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The Open Window Plot Analysis
Andrew Kokanoutranon

Open Window Analysis

The Open Window Plot Analysis

 
Exposition: "My aunt will be down presently, Mr. Nuttel," said a very self-possessed young lady of fifteen; "in the meantime you must try and put up with me.

The story starts off by the narrator giving details and back round descriptions of the characters.

Inciting Incident: "Her great tragedy happened just three years ago," said the child; "that would be since your sister's time."

"Her tragedy?" asked Framton; somehow in this restful country spot tragedies seemed out of place.

"You may wonder why we keep that window wide open on an October afternoon," said the niece, indicating a large French window that opened on to a lawn.

"It is quite warm for the time of the year," said Framton; "but has that window got anything to do with the tragedy?

Framton, the main character, gets introduce to a plot and he takes it as truth.

Rising Action: "I hope you don't mind the open window," said Mrs. Sappleton briskly; "my husband and brothers will be home directly from shooting, and they always come in this way. They've been out for snipe in the marshes today, so they'll make a fine mess over my poor carpets. So like you menfolk, isn't it?"

She rattled on cheerfully about the shooting and the scarcity of birds, and the prospects for duck in the winter. To Framton it was all purely horrible. He made a desperate but only partially successful effort to turn the talk on to a less ghastly topic, he was conscious that his hostess was giving him only a fragment of her attention, and her eyes were constantly straying past him to the open window and the lawn beyond. It was certainly an unfortunate coincidence that he should have paid his visit on this tragic anniversary.

Framton gets introduce to Mrs. Sappleton and he thinks she is insane, but in reality she is telling the truth; this is setting up for the climax.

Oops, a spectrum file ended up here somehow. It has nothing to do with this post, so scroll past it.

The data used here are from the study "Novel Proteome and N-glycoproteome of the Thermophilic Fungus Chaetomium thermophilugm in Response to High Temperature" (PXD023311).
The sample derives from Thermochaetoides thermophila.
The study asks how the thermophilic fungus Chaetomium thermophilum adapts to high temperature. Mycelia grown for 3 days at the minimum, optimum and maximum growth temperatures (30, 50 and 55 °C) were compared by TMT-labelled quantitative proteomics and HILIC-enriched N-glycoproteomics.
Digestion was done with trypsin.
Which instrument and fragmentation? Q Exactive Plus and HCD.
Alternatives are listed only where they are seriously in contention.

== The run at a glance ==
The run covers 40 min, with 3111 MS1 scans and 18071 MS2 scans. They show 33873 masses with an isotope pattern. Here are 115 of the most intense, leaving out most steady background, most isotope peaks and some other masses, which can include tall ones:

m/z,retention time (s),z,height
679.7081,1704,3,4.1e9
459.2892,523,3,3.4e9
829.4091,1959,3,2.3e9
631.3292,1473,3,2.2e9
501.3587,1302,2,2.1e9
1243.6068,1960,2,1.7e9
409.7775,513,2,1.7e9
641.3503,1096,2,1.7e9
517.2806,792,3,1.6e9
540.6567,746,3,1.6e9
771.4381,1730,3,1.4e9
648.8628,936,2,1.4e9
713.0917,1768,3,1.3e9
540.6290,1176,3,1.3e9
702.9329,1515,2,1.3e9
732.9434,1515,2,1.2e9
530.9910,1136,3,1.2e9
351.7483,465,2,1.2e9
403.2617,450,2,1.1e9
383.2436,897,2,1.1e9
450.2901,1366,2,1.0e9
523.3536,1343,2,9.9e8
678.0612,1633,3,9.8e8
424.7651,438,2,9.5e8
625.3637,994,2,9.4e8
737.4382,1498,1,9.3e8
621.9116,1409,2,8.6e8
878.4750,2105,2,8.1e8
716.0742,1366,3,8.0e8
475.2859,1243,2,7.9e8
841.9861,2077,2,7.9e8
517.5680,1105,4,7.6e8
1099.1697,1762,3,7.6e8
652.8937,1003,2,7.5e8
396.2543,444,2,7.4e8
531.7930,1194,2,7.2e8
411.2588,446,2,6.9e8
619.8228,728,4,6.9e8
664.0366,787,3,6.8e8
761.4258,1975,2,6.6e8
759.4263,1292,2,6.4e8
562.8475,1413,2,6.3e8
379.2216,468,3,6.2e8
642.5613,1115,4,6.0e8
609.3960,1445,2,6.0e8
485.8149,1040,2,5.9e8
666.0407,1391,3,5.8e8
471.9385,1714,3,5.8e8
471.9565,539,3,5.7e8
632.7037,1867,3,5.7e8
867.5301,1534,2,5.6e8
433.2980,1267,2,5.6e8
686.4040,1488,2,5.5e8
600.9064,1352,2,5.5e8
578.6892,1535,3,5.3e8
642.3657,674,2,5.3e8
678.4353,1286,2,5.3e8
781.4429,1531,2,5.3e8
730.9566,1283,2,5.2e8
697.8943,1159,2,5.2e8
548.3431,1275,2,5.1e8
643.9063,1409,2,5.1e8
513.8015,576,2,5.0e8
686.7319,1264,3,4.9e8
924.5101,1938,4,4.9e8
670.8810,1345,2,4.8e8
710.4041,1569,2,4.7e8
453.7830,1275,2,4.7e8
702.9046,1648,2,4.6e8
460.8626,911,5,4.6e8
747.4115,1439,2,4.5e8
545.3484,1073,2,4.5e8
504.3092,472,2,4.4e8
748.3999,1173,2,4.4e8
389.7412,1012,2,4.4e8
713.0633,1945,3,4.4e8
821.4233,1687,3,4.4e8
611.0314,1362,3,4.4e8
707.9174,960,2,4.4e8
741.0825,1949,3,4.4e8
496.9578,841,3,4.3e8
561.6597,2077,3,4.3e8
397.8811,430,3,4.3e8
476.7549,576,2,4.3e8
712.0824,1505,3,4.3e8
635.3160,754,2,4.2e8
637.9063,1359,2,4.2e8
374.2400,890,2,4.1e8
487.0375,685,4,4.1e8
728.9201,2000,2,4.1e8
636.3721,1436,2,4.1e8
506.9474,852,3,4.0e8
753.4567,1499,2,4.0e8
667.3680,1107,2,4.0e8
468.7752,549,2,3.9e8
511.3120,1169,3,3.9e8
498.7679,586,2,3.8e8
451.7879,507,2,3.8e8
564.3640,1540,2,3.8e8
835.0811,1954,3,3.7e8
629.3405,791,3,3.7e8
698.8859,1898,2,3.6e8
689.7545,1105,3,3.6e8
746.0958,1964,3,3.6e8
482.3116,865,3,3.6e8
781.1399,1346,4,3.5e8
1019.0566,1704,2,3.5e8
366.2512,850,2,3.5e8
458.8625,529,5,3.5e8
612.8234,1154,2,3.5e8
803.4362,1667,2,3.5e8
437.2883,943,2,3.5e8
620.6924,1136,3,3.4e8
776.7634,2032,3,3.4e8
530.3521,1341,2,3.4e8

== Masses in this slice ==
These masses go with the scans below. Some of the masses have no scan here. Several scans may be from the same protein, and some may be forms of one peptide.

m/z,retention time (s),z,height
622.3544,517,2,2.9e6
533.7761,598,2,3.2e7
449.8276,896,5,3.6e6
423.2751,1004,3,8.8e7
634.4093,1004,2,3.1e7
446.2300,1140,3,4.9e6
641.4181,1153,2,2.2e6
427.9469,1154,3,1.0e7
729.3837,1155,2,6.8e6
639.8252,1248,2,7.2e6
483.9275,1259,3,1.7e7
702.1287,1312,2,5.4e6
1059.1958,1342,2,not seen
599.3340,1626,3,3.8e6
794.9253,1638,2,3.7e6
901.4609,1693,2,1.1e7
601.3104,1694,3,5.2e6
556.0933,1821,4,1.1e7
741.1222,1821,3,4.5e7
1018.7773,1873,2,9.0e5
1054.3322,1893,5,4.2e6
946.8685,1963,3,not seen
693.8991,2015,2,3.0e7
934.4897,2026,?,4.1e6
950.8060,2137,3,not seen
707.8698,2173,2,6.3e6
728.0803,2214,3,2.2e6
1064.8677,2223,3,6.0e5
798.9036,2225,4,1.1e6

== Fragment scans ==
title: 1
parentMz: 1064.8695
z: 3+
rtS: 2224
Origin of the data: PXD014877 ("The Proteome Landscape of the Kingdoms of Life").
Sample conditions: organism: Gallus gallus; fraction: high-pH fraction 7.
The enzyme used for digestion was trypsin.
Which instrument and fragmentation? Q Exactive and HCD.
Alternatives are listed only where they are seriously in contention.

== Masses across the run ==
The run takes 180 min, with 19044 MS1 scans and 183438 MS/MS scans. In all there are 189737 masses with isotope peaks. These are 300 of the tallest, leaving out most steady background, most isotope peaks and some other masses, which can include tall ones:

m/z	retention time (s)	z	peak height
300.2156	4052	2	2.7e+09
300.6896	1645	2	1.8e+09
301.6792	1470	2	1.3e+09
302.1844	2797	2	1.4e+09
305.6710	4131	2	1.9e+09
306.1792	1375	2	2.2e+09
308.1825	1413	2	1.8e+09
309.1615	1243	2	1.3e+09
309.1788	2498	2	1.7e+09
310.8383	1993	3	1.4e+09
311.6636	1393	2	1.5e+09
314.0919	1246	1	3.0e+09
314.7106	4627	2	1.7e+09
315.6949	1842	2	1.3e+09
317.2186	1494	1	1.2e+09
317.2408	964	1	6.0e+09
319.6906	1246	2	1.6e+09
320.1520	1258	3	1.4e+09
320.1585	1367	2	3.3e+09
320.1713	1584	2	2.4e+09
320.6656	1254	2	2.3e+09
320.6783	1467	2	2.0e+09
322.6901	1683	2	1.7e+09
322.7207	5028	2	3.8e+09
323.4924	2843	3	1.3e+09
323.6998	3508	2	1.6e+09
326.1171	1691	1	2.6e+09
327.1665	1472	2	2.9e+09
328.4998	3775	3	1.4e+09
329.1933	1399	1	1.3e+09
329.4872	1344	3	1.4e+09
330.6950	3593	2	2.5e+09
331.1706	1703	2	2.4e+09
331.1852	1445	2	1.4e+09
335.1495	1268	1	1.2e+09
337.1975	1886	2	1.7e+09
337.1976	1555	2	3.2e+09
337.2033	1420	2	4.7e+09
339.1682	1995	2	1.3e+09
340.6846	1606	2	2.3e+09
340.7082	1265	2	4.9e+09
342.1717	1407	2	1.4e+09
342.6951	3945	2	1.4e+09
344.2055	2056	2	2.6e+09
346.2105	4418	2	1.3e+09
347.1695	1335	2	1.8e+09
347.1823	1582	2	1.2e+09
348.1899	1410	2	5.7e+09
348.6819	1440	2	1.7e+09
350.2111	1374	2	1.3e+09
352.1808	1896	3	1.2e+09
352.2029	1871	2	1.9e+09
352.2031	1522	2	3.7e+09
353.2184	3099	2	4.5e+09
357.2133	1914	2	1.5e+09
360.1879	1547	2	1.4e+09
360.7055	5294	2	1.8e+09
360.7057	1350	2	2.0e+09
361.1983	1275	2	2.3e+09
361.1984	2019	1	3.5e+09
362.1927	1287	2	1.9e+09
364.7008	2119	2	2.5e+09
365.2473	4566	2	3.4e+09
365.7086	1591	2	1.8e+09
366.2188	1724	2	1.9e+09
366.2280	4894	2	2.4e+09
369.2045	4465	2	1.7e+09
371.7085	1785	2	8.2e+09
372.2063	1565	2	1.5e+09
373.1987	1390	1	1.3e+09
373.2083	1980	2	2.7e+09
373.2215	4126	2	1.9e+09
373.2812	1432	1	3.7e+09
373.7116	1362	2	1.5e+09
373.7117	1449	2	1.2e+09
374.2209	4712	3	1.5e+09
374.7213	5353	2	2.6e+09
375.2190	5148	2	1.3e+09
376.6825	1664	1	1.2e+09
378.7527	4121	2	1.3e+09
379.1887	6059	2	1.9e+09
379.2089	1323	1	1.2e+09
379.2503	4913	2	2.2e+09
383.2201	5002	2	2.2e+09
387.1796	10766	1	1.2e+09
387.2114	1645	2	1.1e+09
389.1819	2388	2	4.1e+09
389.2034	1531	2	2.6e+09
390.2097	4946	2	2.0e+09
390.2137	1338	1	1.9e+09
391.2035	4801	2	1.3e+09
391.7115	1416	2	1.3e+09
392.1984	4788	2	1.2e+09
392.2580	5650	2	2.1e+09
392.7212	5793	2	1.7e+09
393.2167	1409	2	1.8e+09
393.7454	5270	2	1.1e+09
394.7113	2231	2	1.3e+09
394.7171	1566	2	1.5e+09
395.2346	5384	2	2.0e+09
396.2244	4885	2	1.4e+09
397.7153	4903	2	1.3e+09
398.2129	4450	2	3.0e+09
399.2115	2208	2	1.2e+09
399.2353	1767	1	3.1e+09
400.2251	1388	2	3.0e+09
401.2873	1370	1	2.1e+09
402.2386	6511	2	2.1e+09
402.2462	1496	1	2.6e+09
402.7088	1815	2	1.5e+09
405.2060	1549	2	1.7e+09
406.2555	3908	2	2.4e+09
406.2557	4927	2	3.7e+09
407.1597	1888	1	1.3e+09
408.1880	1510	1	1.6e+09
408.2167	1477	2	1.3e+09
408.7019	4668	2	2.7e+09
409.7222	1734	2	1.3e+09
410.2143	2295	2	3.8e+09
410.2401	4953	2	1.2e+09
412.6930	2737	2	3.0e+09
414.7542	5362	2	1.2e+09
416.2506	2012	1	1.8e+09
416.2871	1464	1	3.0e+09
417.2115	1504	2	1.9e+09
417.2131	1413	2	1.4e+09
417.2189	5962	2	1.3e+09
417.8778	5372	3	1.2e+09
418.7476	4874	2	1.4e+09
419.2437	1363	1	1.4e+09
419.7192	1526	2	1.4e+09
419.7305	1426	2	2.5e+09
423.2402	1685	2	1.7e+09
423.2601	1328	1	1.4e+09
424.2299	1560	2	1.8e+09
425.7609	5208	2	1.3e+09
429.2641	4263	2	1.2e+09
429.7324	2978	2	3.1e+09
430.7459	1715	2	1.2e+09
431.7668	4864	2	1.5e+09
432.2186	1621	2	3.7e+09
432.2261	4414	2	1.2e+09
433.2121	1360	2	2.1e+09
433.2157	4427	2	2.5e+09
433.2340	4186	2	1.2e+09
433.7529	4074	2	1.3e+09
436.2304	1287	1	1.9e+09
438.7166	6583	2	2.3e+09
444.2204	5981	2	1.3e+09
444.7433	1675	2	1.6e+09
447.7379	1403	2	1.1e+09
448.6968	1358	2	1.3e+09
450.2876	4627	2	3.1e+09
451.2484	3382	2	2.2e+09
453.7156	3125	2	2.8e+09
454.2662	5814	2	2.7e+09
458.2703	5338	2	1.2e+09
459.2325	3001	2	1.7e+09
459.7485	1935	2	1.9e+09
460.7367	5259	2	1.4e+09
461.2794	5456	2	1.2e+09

Climax: In the deepening twilight three figures were walking across the lawn towards the window, they all carried guns under their arms, and one of them was additionally burdened with a white coat hung over his shoulders. A tired brown spaniel kept close at their heels. Noiselessly they neared the house, and then a hoarse young voice chanted out of the dusk: "I said, Bertie, why do you bound?"

The main character sees that the husband and the sons were walking towards the house, the character reaches the point of no return.

Falling Action: Framton grabbed wildly at his stick and hat; the hall door, the gravel drive, and the front gate were dimly noted stages in his headlong retreat. A cyclist coming along the road had to run into the hedge to avoid imminent collision.

"A most extraordinary man, a Mr. Nuttel," said Mrs. Sappleton; "could only talk about his illnesses, and dashed off without a word of goodby or apology when you arrived. One would think he had seen a ghost."

"I expect it was the spaniel," said the niece calmly; "he told me he had a horror of dogs. He was once hunted into a cemetery somewhere on the banks of the Ganges by a pack of pariah dogs, and had to spend the night in a newly dug grave with the creatures snarling and grinning and foaming just above him. Enough to make anyone lose their nerve."

The main character reacts to the climax by running out and away from the ‘ghosts’.

Denouement (Resolution): Romance at short notice was her speciality.
The resolution of the story consists of the family thinking that Framton is insane because he ran away.


1. Look up the meaning of the name Vera. How might Saki's choice of this be considered verbal irony?

The name Vera means truth but she was lying to Framton about her family dying.

2. In what ways is the story's last line ironic?

Vera was lying the whole time about her family’s death just to keep her amuse, and the author makes us think that Mrs. Sappleton was crazy.

3. Find two other ironic statements in the story.

"The doctors agree in ordering me complete rest, an absence of mental excitement, and avoidance of anything in the nature of violent physical exercise."

"It is quite warm for the time of the year," said Framton; "but has that window got anything to do with the tragedy?"

4. What is the point of view in the story? How does the point of view create irony?

The point of view in the story is in third person view and it is limited to knowledge. We only know what Framton is thinking and no one else. We wouldn’t have known that Vera was lying until the end of the story.

5. Identify important character traits of Framton Nuttel, and Vera. What action and lines of dialogue are the most important in the development of their characters?

Framton is on the edge of insanity, he cant take anymore stress or else he’ll go insane. He is a fragile person, any little excitement or anxiety can make him insane. Vera is a lair and a fifteen year old girl. She lies to Framton only to keep herself amused by his terror. When Vera greeted Framton at the door, the story would have never happened if Mrs. Sappleton opened the door instead of Vera.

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